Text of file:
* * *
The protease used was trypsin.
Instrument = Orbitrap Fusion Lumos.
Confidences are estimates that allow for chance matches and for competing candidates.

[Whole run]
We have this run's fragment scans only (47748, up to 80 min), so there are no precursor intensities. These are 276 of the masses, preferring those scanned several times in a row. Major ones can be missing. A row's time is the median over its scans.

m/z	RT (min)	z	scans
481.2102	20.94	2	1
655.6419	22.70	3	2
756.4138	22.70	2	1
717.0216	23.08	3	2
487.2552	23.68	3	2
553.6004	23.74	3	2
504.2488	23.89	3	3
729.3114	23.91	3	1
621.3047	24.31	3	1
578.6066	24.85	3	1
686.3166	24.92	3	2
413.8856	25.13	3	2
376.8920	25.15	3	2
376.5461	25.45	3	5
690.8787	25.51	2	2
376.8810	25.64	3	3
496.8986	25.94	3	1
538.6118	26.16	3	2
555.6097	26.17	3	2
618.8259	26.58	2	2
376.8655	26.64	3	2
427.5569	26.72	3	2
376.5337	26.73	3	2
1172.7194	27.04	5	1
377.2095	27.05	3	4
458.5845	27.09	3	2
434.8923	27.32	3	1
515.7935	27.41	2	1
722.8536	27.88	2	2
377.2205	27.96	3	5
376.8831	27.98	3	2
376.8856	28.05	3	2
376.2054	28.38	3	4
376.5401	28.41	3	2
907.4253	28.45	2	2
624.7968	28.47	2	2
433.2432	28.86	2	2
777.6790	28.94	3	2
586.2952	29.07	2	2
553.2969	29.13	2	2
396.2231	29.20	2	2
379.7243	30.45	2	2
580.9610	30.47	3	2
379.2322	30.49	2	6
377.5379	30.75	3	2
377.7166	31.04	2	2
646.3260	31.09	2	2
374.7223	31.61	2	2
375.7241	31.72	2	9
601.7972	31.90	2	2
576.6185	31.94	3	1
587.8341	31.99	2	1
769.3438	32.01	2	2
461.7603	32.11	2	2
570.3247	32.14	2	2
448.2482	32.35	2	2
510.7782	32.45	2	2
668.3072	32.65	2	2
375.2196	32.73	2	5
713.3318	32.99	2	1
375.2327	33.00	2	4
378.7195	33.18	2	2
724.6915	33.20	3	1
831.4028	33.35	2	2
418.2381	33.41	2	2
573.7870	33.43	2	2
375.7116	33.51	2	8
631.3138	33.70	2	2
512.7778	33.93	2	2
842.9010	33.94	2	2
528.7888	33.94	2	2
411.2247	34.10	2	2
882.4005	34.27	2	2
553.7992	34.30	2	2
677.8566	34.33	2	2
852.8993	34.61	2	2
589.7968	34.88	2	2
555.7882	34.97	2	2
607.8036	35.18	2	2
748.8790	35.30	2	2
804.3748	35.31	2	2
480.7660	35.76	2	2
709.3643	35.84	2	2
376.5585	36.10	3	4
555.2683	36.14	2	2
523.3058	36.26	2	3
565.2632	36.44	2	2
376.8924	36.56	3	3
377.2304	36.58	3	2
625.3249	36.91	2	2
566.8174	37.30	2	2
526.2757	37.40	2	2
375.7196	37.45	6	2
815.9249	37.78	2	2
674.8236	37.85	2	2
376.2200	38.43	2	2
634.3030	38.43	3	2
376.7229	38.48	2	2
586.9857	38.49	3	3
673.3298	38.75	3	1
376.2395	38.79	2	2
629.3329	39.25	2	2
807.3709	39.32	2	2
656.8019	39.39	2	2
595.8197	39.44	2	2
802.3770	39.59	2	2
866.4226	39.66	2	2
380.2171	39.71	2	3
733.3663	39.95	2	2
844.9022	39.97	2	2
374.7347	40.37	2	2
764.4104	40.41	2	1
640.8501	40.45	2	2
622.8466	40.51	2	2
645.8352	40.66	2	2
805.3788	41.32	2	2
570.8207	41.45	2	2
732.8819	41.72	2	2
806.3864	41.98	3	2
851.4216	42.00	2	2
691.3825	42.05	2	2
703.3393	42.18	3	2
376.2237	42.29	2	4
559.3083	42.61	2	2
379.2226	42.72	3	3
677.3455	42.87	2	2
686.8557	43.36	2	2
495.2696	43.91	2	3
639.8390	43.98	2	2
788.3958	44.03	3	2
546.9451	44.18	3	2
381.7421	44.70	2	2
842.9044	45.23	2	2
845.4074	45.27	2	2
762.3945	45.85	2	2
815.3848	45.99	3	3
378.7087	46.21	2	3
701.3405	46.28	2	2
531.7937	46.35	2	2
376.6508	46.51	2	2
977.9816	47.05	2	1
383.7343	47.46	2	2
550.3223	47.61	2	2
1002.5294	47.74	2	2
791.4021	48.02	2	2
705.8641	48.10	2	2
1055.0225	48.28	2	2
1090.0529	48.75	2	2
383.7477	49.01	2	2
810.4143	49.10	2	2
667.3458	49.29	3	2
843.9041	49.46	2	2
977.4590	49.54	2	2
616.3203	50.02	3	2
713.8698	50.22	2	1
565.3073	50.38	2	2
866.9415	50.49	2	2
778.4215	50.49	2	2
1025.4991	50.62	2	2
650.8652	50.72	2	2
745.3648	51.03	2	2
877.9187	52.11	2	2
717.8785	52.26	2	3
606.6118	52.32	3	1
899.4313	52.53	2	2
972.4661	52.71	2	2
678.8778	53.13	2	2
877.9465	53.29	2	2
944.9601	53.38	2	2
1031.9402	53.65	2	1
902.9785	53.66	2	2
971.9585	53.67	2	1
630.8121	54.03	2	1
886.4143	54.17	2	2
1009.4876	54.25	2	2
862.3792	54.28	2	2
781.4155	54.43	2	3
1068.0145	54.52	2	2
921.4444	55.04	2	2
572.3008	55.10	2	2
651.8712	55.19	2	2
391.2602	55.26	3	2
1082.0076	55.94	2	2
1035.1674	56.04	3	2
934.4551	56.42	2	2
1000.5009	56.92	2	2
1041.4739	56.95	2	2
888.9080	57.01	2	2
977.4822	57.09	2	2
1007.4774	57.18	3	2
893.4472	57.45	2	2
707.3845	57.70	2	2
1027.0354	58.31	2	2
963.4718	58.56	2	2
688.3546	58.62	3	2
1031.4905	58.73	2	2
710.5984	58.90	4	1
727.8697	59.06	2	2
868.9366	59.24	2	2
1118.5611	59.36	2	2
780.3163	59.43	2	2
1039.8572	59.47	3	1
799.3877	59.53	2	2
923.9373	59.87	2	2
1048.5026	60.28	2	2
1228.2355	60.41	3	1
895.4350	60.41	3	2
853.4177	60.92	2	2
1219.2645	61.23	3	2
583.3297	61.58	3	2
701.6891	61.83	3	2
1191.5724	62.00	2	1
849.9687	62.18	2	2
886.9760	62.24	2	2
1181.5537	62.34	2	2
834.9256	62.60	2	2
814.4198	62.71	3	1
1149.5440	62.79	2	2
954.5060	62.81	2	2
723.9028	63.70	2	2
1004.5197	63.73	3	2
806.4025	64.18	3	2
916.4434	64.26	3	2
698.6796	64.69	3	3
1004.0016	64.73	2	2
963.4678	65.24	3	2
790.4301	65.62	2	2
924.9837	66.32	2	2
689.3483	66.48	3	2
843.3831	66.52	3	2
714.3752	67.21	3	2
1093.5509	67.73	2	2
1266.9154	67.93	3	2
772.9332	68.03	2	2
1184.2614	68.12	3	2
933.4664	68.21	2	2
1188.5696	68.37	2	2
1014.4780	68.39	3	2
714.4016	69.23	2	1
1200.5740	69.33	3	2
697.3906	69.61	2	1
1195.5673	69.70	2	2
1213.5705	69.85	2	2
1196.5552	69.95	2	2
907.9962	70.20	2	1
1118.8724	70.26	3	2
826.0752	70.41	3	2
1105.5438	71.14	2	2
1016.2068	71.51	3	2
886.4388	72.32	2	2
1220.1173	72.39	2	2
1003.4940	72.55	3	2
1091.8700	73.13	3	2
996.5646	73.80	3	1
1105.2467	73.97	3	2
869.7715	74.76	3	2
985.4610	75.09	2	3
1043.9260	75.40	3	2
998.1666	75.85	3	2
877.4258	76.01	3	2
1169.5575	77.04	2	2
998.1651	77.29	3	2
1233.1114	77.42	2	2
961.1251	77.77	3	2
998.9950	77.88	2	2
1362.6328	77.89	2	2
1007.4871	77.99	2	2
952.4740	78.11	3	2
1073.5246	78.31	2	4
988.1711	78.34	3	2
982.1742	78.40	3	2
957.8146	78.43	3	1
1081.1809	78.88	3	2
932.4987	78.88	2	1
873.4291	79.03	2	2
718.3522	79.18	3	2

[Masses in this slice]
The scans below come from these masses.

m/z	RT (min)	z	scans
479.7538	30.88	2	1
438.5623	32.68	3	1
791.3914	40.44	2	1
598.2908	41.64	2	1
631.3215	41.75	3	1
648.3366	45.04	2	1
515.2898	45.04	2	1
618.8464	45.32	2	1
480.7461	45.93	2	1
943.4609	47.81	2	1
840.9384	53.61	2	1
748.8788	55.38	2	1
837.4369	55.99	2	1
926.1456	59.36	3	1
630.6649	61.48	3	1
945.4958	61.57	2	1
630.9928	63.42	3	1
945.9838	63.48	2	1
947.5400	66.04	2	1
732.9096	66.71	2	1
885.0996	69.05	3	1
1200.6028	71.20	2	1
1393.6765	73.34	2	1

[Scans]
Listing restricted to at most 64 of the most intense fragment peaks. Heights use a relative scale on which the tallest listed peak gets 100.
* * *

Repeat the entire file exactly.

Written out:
The protease used was trypsin.
Instrument = Orbitrap Fusion Lumos.
Confidences are estimates that allow for chance matches and for competing candidates.

[Whole run]
We have this run's fragment scans only (47748, up to 80 min), so there are no precursor intensities. These are 276 of the masses, preferring those scanned several times in a row. Major ones can be missing. A row's time is the median over its scans.

m/z	RT (min)	z	scans
481.2102	20.94	2	1
655.6419	22.70	3	2
756.4138	22.70	2	1
717.0216	23.08	3	2
487.2552	23.68	3	2
553.6004	23.74	3	2
504.2488	23.89	3	3
729.3114	23.91	3	1
621.3047	24.31	3	1
578.6066	24.85	3	1
686.3166	24.92	3	2
413.8856	25.13	3	2
376.8920	25.15	3	2
376.5461	25.45	3	5
690.8787	25.51	2	2
376.8810	25.64	3	3
496.8986	25.94	3	1
538.6118	26.16	3	2
555.6097	26.17	3	2
618.8259	26.58	2	2
376.8655	26.64	3	2
427.5569	26.72	3	2
376.5337	26.73	3	2
1172.7194	27.04	5	1
377.2095	27.05	3	4
458.5845	27.09	3	2
434.8923	27.32	3	1
515.7935	27.41	2	1
722.8536	27.88	2	2
377.2205	27.96	3	5
376.8831	27.98	3	2
376.8856	28.05	3	2
376.2054	28.38	3	4
376.5401	28.41	3	2
907.4253	28.45	2	2
624.7968	28.47	2	2
433.2432	28.86	2	2
777.6790	28.94	3	2
586.2952	29.07	2	2
553.2969	29.13	2	2
396.2231	29.20	2	2
379.7243	30.45	2	2
580.9610	30.47	3	2
379.2322	30.49	2	6
377.5379	30.75	3	2
377.7166	31.04	2	2
646.3260	31.09	2	2
374.7223	31.61	2	2
375.7241	31.72	2	9
601.7972	31.90	2	2
576.6185	31.94	3	1
587.8341	31.99	2	1
769.3438	32.01	2	2
461.7603	32.11	2	2
570.3247	32.14	2	2
448.2482	32.35	2	2
510.7782	32.45	2	2
668.3072	32.65	2	2
375.2196	32.73	2	5
713.3318	32.99	2	1
375.2327	33.00	2	4
378.7195	33.18	2	2
724.6915	33.20	3	1
831.4028	33.35	2	2
418.2381	33.41	2	2
573.7870	33.43	2	2
375.7116	33.51	2	8
631.3138	33.70	2	2
512.7778	33.93	2	2
842.9010	33.94	2	2
528.7888	33.94	2	2
411.2247	34.10	2	2
882.4005	34.27	2	2
553.7992	34.30	2	2
677.8566	34.33	2	2
852.8993	34.61	2	2
589.7968	34.88	2	2
555.7882	34.97	2	2
607.8036	35.18	2	2
748.8790	35.30	2	2
804.3748	35.31	2	2
480.7660	35.76	2	2
709.3643	35.84	2	2
376.5585	36.10	3	4
555.2683	36.14	2	2
523.3058	36.26	2	3
565.2632	36.44	2	2
376.8924	36.56	3	3
377.2304	36.58	3	2
625.3249	36.91	2	2
566.8174	37.30	2	2
526.2757	37.40	2	2
375.7196	37.45	6	2
815.9249	37.78	2	2
674.8236	37.85	2	2
376.2200	38.43	2	2
634.3030	38.43	3	2
376.7229	38.48	2	2
586.9857	38.49	3	3
673.3298	38.75	3	1
376.2395	38.79	2	2
629.3329	39.25	2	2
807.3709	39.32	2	2
656.8019	39.39	2	2
595.8197	39.44	2	2
802.3770	39.59	2	2
866.4226	39.66	2	2
380.2171	39.71	2	3
733.3663	39.95	2	2
844.9022	39.97	2	2
374.7347	40.37	2	2
764.4104	40.41	2	1
640.8501	40.45	2	2
622.8466	40.51	2	2
645.8352	40.66	2	2
805.3788	41.32	2	2
570.8207	41.45	2	2
732.8819	41.72	2	2
806.3864	41.98	3	2
851.4216	42.00	2	2
691.3825	42.05	2	2
703.3393	42.18	3	2
376.2237	42.29	2	4
559.3083	42.61	2	2
379.2226	42.72	3	3
677.3455	42.87	2	2
686.8557	43.36	2	2
495.2696	43.91	2	3
639.8390	43.98	2	2
788.3958	44.03	3	2
546.9451	44.18	3	2
381.7421	44.70	2	2
842.9044	45.23	2	2
845.4074	45.27	2	2
762.3945	45.85	2	2
815.3848	45.99	3	3
378.7087	46.21	2	3
701.3405	46.28	2	2
531.7937	46.35	2	2
376.6508	46.51	2	2
977.9816	47.05	2	1
383.7343	47.46	2	2
550.3223	47.61	2	2
1002.5294	47.74	2	2
791.4021	48.02	2	2
705.8641	48.10	2	2
1055.0225	48.28	2	2
1090.0529	48.75	2	2
383.7477	49.01	2	2
810.4143	49.10	2	2
667.3458	49.29	3	2
843.9041	49.46	2	2
977.4590	49.54	2	2
616.3203	50.02	3	2
713.8698	50.22	2	1
565.3073	50.38	2	2
866.9415	50.49	2	2
778.4215	50.49	2	2
1025.4991	50.62	2	2
650.8652	50.72	2	2
745.3648	51.03	2	2
877.9187	52.11	2	2
717.8785	52.26	2	3
606.6118	52.32	3	1
899.4313	52.53	2	2
972.4661	52.71	2	2
678.8778	53.13	2	2
877.9465	53.29	2	2
944.9601	53.38	2	2
1031.9402	53.65	2	1
902.9785	53.66	2	2
971.9585	53.67	2	1
630.8121	54.03	2	1
886.4143	54.17	2	2
1009.4876	54.25	2	2
862.3792	54.28	2	2
781.4155	54.43	2	3
1068.0145	54.52	2	2
921.4444	55.04	2	2
572.3008	55.10	2	2
651.8712	55.19	2	2
391.2602	55.26	3	2
1082.0076	55.94	2	2
1035.1674	56.04	3	2
934.4551	56.42	2	2
1000.5009	56.92	2	2
1041.4739	56.95	2	2
888.9080	57.01	2	2
977.4822	57.09	2	2
1007.4774	57.18	3	2
893.4472	57.45	2	2
707.3845	57.70	2	2
1027.0354	58.31	2	2
963.4718	58.56	2	2
688.3546	58.62	3	2
1031.4905	58.73	2	2
710.5984	58.90	4	1
727.8697	59.06	2	2
868.9366	59.24	2	2
1118.5611	59.36	2	2
780.3163	59.43	2	2
1039.8572	59.47	3	1
799.3877	59.53	2	2
923.9373	59.87	2	2
1048.5026	60.28	2	2
1228.2355	60.41	3	1
895.4350	60.41	3	2
853.4177	60.92	2	2
1219.2645	61.23	3	2
583.3297	61.58	3	2
701.6891	61.83	3	2
1191.5724	62.00	2	1
849.9687	62.18	2	2
886.9760	62.24	2	2
1181.5537	62.34	2	2
834.9256	62.60	2	2
814.4198	62.71	3	1
1149.5440	62.79	2	2
954.5060	62.81	2	2
723.9028	63.70	2	2
1004.5197	63.73	3	2
806.4025	64.18	3	2
916.4434	64.26	3	2
698.6796	64.69	3	3
1004.0016	64.73	2	2
963.4678	65.24	3	2
790.4301	65.62	2	2
924.9837	66.32	2	2
689.3483	66.48	3	2
843.3831	66.52	3	2
714.3752	67.21	3	2
1093.5509	67.73	2	2
1266.9154	67.93	3	2
772.9332	68.03	2	2
1184.2614	68.12	3	2
933.4664	68.21	2	2
1188.5696	68.37	2	2
1014.4780	68.39	3	2
714.4016	69.23	2	1
1200.5740	69.33	3	2
697.3906	69.61	2	1
1195.5673	69.70	2	2
1213.5705	69.85	2	2
1196.5552	69.95	2	2
907.9962	70.20	2	1
1118.8724	70.26	3	2
826.0752	70.41	3	2
1105.5438	71.14	2	2
1016.2068	71.51	3	2
886.4388	72.32	2	2
1220.1173	72.39	2	2
1003.4940	72.55	3	2
1091.8700	73.13	3	2
996.5646	73.80	3	1
1105.2467	73.97	3	2
869.7715	74.76	3	2
985.4610	75.09	2	3
1043.9260	75.40	3	2
998.1666	75.85	3	2
877.4258	76.01	3	2
1169.5575	77.04	2	2
998.1651	77.29	3	2
1233.1114	77.42	2	2
961.1251	77.77	3	2
998.9950	77.88	2	2
1362.6328	77.89	2	2
1007.4871	77.99	2	2
952.4740	78.11	3	2
1073.5246	78.31	2	4
988.1711	78.34	3	2
982.1742	78.40	3	2
957.8146	78.43	3	1
1081.1809	78.88	3	2
932.4987	78.88	2	1
873.4291	79.03	2	2
718.3522	79.18	3	2

[Masses in this slice]
The scans below come from these masses.

m/z	RT (min)	z	scans
479.7538	30.88	2	1
438.5623	32.68	3	1
791.3914	40.44	2	1
598.2908	41.64	2	1
631.3215	41.75	3	1
648.3366	45.04	2	1
515.2898	45.04	2	1
618.8464	45.32	2	1
480.7461	45.93	2	1
943.4609	47.81	2	1
840.9384	53.61	2	1
748.8788	55.38	2	1
837.4369	55.99	2	1
926.1456	59.36	3	1
630.6649	61.48	3	1
945.4958	61.57	2	1
630.9928	63.42	3	1
945.9838	63.48	2	1
947.5400	66.04	2	1
732.9096	66.71	2	1
885.0996	69.05	3	1
1200.6028	71.20	2	1
1393.6765	73.34	2	1

[Scans]
Listing restricted to at most 64 of the most intense fragment peaks. Heights use a relative scale on which the tallest listed peak gets 100.